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I read this:

If you ever create a secondary thread in your application, you need to provide it with its own autorelease pool. Autorelease pools and the objects they contain are discussed further in

in the iOS 5 Developer cookbook.

I'm compiling with ARC. I have been creating many background threads, and it seems that I am doing fine. None of my background threads are long-running. Will all those objects ever be released by say, the main thread's autorelease pool? Or what?

This is what I do to call background thread:

+(void)doBackground:(void (^)())block
{
    //DISPATCH_QUEUE_PRIORITY_HIGH
    //dispatch_async(dispatch_get_global_queue(DISPATCH_QUEUE_PRIORITY_BACKGROUND,0), ^{
    dispatch_async(dispatch_get_global_queue(-2,0), ^{
        block();
    });
}

Should I change that to

+(void)doBackground:(void (^)())block
{
    //DISPATCH_QUEUE_PRIORITY_HIGH
    //dispatch_async(dispatch_get_global_queue(DISPATCH_QUEUE_PRIORITY_BACKGROUND,0), ^{
    dispatch_async(dispatch_get_global_queue(-2,0), ^{
        @autoreleasepool{
        block();
        }
    });
}
share|improve this question
2  
are you using GCD, NSOperation or NSThread? –  J2theC Sep 25 '12 at 1:25
2  
GCD. That's the industry standard right? –  Jim Thio Sep 25 '12 at 9:13
    
This quote from iOS documentation would help further "Each thread in a Cocoa application maintains its own stack of autorelease pool blocks. If you are writing a Foundation-only program or if you detach a thread, you need to create your own autorelease pool block." –  mask Mar 19 at 19:12

2 Answers 2

up vote 23 down vote accepted

Consider it at minimum a programmer error if you do not create an autorelease pool for your new thread. Whether that's fatal to your program is defined by your program's implementation. The classic problem is leaked objects and consequently objects' dealloc which is never executed (could be fatal).

The modern way to create an autorelease pool under ARC is:

void MONThreadsEntry() { // << entry is e.g. a function or method
  @autoreleasepool {
    ...do your work here...
  }
}

In more detail, autorelease pools behave as thread-local stacks -- you can push and pop, but there should always be one in place before anything on that thread is autoreleased. Autorelease messages are not transferred from one thread to another.

You may not see issues (e.g. in the console or leaks) if your idea of "creating a thread" is using a higher level asynchronous mechanism, such as using an NSOperationQueue, or if the underlying implementation creates a secondary thread and its own autorelease pool.

Anyways, rather than guessing when to create autorelease pools, just learn where you need to create them and when you should create them. It's all well-defined -- there is no need for guesswork, and there is no need to fear creating them.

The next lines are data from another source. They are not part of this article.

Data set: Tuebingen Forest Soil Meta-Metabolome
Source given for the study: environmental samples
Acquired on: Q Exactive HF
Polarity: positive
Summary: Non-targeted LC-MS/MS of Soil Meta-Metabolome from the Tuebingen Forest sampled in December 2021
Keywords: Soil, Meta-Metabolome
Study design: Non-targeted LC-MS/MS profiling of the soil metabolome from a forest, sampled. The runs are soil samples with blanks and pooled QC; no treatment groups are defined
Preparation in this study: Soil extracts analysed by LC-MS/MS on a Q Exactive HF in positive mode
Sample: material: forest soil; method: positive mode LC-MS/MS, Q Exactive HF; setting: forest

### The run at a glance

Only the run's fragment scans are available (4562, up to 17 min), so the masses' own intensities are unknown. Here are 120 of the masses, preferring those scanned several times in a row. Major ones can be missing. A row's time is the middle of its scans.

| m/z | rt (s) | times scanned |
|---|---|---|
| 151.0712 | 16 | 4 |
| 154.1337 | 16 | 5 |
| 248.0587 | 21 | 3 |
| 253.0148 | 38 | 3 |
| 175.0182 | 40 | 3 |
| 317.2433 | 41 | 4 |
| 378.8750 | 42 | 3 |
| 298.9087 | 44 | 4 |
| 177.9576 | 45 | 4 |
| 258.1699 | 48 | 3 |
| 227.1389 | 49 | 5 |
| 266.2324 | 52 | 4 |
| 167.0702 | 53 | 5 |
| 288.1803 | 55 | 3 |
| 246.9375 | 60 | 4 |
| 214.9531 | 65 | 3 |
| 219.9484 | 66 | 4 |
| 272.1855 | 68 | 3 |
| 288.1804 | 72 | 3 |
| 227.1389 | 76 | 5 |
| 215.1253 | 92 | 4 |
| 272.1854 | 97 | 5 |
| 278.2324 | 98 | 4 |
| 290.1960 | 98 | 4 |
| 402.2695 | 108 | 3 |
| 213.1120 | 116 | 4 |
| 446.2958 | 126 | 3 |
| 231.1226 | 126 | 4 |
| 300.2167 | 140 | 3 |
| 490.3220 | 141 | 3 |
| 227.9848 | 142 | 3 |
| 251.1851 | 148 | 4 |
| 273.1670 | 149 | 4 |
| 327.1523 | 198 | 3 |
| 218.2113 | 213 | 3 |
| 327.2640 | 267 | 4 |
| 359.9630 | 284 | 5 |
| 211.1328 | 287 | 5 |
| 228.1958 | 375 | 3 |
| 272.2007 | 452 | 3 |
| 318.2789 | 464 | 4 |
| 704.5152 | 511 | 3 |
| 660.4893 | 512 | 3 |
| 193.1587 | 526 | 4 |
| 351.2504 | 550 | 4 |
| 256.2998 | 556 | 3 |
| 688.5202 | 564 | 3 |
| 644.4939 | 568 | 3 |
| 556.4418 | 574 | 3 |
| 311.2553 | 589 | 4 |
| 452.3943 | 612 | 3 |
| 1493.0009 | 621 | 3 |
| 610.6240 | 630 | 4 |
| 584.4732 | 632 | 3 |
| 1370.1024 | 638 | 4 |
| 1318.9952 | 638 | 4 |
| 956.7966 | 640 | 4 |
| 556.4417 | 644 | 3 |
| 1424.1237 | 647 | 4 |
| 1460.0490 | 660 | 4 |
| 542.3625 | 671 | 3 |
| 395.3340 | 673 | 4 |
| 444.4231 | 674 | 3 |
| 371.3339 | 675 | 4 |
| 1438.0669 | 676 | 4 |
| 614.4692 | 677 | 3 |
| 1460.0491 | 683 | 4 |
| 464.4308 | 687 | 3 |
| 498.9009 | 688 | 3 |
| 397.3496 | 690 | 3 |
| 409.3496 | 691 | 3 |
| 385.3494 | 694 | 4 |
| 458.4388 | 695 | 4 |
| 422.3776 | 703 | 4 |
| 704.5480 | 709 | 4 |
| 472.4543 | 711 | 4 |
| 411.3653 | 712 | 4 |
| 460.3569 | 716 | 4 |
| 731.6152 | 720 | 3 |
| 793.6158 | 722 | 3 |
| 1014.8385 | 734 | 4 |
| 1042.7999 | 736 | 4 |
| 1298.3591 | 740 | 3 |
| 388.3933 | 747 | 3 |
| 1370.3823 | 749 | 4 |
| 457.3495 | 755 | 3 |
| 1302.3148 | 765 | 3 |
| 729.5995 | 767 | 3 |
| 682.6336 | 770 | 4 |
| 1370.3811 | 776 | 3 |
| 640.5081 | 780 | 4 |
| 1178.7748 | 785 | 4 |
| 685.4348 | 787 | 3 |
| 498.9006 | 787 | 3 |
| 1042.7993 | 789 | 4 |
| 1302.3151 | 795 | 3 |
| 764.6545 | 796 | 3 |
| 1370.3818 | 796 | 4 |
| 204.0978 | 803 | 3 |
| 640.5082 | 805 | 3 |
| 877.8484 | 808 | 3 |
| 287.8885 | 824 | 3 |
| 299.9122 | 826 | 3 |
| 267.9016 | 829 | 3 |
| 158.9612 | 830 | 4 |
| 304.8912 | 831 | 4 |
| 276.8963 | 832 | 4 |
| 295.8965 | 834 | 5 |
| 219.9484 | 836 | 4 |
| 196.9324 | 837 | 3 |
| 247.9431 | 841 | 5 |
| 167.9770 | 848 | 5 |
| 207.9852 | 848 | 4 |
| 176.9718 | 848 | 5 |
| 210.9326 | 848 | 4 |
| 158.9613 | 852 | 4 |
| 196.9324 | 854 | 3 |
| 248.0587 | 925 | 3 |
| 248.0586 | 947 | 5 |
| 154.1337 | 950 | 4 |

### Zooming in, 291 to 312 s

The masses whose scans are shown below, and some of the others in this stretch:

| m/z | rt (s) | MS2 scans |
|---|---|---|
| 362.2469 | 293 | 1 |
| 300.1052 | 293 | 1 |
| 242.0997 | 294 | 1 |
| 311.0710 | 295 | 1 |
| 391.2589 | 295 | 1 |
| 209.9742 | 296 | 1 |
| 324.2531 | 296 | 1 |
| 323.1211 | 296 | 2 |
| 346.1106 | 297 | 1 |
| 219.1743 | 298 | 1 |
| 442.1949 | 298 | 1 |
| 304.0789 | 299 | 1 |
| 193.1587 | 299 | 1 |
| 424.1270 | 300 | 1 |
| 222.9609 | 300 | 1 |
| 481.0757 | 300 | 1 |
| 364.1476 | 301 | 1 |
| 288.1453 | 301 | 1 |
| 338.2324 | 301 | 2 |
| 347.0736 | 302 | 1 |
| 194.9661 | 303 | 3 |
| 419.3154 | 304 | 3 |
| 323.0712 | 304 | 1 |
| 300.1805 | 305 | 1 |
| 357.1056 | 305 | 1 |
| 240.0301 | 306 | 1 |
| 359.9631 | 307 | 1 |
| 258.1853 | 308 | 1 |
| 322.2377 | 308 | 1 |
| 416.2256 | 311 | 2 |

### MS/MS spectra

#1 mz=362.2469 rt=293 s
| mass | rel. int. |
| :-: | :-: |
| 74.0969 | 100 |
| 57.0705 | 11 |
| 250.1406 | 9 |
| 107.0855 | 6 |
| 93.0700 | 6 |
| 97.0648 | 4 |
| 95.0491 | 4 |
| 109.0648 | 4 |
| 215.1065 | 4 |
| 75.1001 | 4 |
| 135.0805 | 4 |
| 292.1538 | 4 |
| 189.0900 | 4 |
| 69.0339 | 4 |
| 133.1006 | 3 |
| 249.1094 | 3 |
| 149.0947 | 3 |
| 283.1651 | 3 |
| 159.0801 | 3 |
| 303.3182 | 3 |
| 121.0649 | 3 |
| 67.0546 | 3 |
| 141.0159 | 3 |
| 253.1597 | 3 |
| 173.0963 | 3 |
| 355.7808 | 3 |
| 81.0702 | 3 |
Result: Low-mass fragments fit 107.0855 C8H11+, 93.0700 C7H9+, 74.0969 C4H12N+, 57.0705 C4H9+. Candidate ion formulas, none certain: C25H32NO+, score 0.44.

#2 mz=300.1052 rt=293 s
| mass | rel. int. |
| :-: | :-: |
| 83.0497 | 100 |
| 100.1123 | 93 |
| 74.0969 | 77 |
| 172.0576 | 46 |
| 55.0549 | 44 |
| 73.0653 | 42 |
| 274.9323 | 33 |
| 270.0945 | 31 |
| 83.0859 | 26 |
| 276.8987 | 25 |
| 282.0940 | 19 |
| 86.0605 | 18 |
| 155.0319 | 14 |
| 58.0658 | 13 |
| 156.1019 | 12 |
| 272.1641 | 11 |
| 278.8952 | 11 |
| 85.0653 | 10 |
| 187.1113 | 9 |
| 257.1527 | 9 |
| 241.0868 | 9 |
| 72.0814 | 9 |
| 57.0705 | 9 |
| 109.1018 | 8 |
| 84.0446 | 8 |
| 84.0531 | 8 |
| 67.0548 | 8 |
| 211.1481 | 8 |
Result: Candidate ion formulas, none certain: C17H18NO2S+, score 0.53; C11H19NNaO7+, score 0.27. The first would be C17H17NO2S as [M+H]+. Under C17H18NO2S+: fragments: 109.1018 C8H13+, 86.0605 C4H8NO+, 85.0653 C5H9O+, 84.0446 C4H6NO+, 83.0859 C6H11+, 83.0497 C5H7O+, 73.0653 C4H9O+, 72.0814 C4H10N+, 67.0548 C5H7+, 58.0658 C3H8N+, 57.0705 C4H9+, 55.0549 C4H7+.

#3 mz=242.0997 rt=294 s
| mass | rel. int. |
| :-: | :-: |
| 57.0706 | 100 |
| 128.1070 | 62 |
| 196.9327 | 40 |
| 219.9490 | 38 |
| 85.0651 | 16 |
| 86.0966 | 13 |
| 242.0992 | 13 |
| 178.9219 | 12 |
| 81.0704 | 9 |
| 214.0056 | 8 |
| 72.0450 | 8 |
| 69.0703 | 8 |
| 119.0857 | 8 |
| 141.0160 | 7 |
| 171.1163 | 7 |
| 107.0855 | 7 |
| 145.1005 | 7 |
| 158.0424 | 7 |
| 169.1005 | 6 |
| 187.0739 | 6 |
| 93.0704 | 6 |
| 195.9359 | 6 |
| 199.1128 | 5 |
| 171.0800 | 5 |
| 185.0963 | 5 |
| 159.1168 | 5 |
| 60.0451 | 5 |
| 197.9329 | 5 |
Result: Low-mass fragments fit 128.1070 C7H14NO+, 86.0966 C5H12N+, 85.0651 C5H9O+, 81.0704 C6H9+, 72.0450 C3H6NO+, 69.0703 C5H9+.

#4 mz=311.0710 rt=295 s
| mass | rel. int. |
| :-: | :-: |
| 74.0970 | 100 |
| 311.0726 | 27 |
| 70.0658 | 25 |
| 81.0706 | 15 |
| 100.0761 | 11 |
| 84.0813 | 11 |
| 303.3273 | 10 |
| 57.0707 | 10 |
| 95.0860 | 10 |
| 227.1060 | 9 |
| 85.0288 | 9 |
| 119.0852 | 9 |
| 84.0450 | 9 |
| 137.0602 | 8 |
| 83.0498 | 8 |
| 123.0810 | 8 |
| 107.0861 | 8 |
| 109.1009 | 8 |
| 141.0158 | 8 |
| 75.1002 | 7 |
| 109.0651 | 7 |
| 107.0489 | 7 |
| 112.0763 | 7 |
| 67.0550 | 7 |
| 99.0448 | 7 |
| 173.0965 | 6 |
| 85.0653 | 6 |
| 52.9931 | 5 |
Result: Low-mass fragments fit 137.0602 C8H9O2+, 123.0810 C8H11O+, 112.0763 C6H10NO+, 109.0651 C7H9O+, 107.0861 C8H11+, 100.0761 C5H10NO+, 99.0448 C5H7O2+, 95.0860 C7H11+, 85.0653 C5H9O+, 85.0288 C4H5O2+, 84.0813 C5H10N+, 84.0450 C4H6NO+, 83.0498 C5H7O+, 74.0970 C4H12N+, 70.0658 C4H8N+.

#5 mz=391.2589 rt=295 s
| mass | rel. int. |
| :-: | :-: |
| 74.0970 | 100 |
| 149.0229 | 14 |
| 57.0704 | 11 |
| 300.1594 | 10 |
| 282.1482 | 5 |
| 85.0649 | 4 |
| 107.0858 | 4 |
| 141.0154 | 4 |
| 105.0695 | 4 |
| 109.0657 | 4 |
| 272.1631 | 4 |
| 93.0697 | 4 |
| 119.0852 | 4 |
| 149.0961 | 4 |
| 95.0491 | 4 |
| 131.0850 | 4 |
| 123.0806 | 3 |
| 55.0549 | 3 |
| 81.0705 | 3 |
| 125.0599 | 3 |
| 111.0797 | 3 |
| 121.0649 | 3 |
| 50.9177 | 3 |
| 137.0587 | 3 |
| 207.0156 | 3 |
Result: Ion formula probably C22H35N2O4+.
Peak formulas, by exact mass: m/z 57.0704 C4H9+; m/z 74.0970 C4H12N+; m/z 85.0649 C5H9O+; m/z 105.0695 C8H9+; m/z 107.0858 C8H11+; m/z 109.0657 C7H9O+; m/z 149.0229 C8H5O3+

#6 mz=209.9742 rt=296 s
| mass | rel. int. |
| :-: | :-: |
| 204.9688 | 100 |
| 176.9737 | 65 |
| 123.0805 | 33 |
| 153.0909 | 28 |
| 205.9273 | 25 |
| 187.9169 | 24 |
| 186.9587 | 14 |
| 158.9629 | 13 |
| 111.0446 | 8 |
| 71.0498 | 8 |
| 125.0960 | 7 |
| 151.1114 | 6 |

Similarly, you will never need to create an autorelease pool for your thread if you are using lower level abstractions, and never autorelease objects on that thread. For example, pthreads and pure C implementations won't need to bother with autorelease pools (unless some API you use assumes they are in place).

Even the main thread in a Cocoa app needs an autorelease pool -- it's just typically not something you write because it exists in the project templates.

Update -- Dispatch Queues

In response to updated question: Yes, you should still create autorelease pools for your programs which run under dispatch queues -- note that with a dispatch queue, you're not creating threads so this is quite a different question from the original question. The reason: Although dispatch queues do manage autorelease pools, no guarantee is made regarding the time/point they are emptied. That is to say, your objects would be released (at some point), but you should also create autorelease pools in this context because the implementation could (in theory) drain the pool every 10,000 blocks it runs, or approximately every day. So in this context, it's really only fatal in scenarios such as when you end up consuming too much memory, or when your programs expects that its objects will be destroyed in some determined fashion -- for example, you could be loading or processing images in the background and wind up consuming a ton of memory if the life of those images is extended unexpectedly because of the autorelease pools. The other example is shared resources or global objects, where you could respond to notifications or introduce race conditions because your "block local" objects may live a lot longer than you expect. Also remember that the implementation/frequency is free to change as its implementors see fit.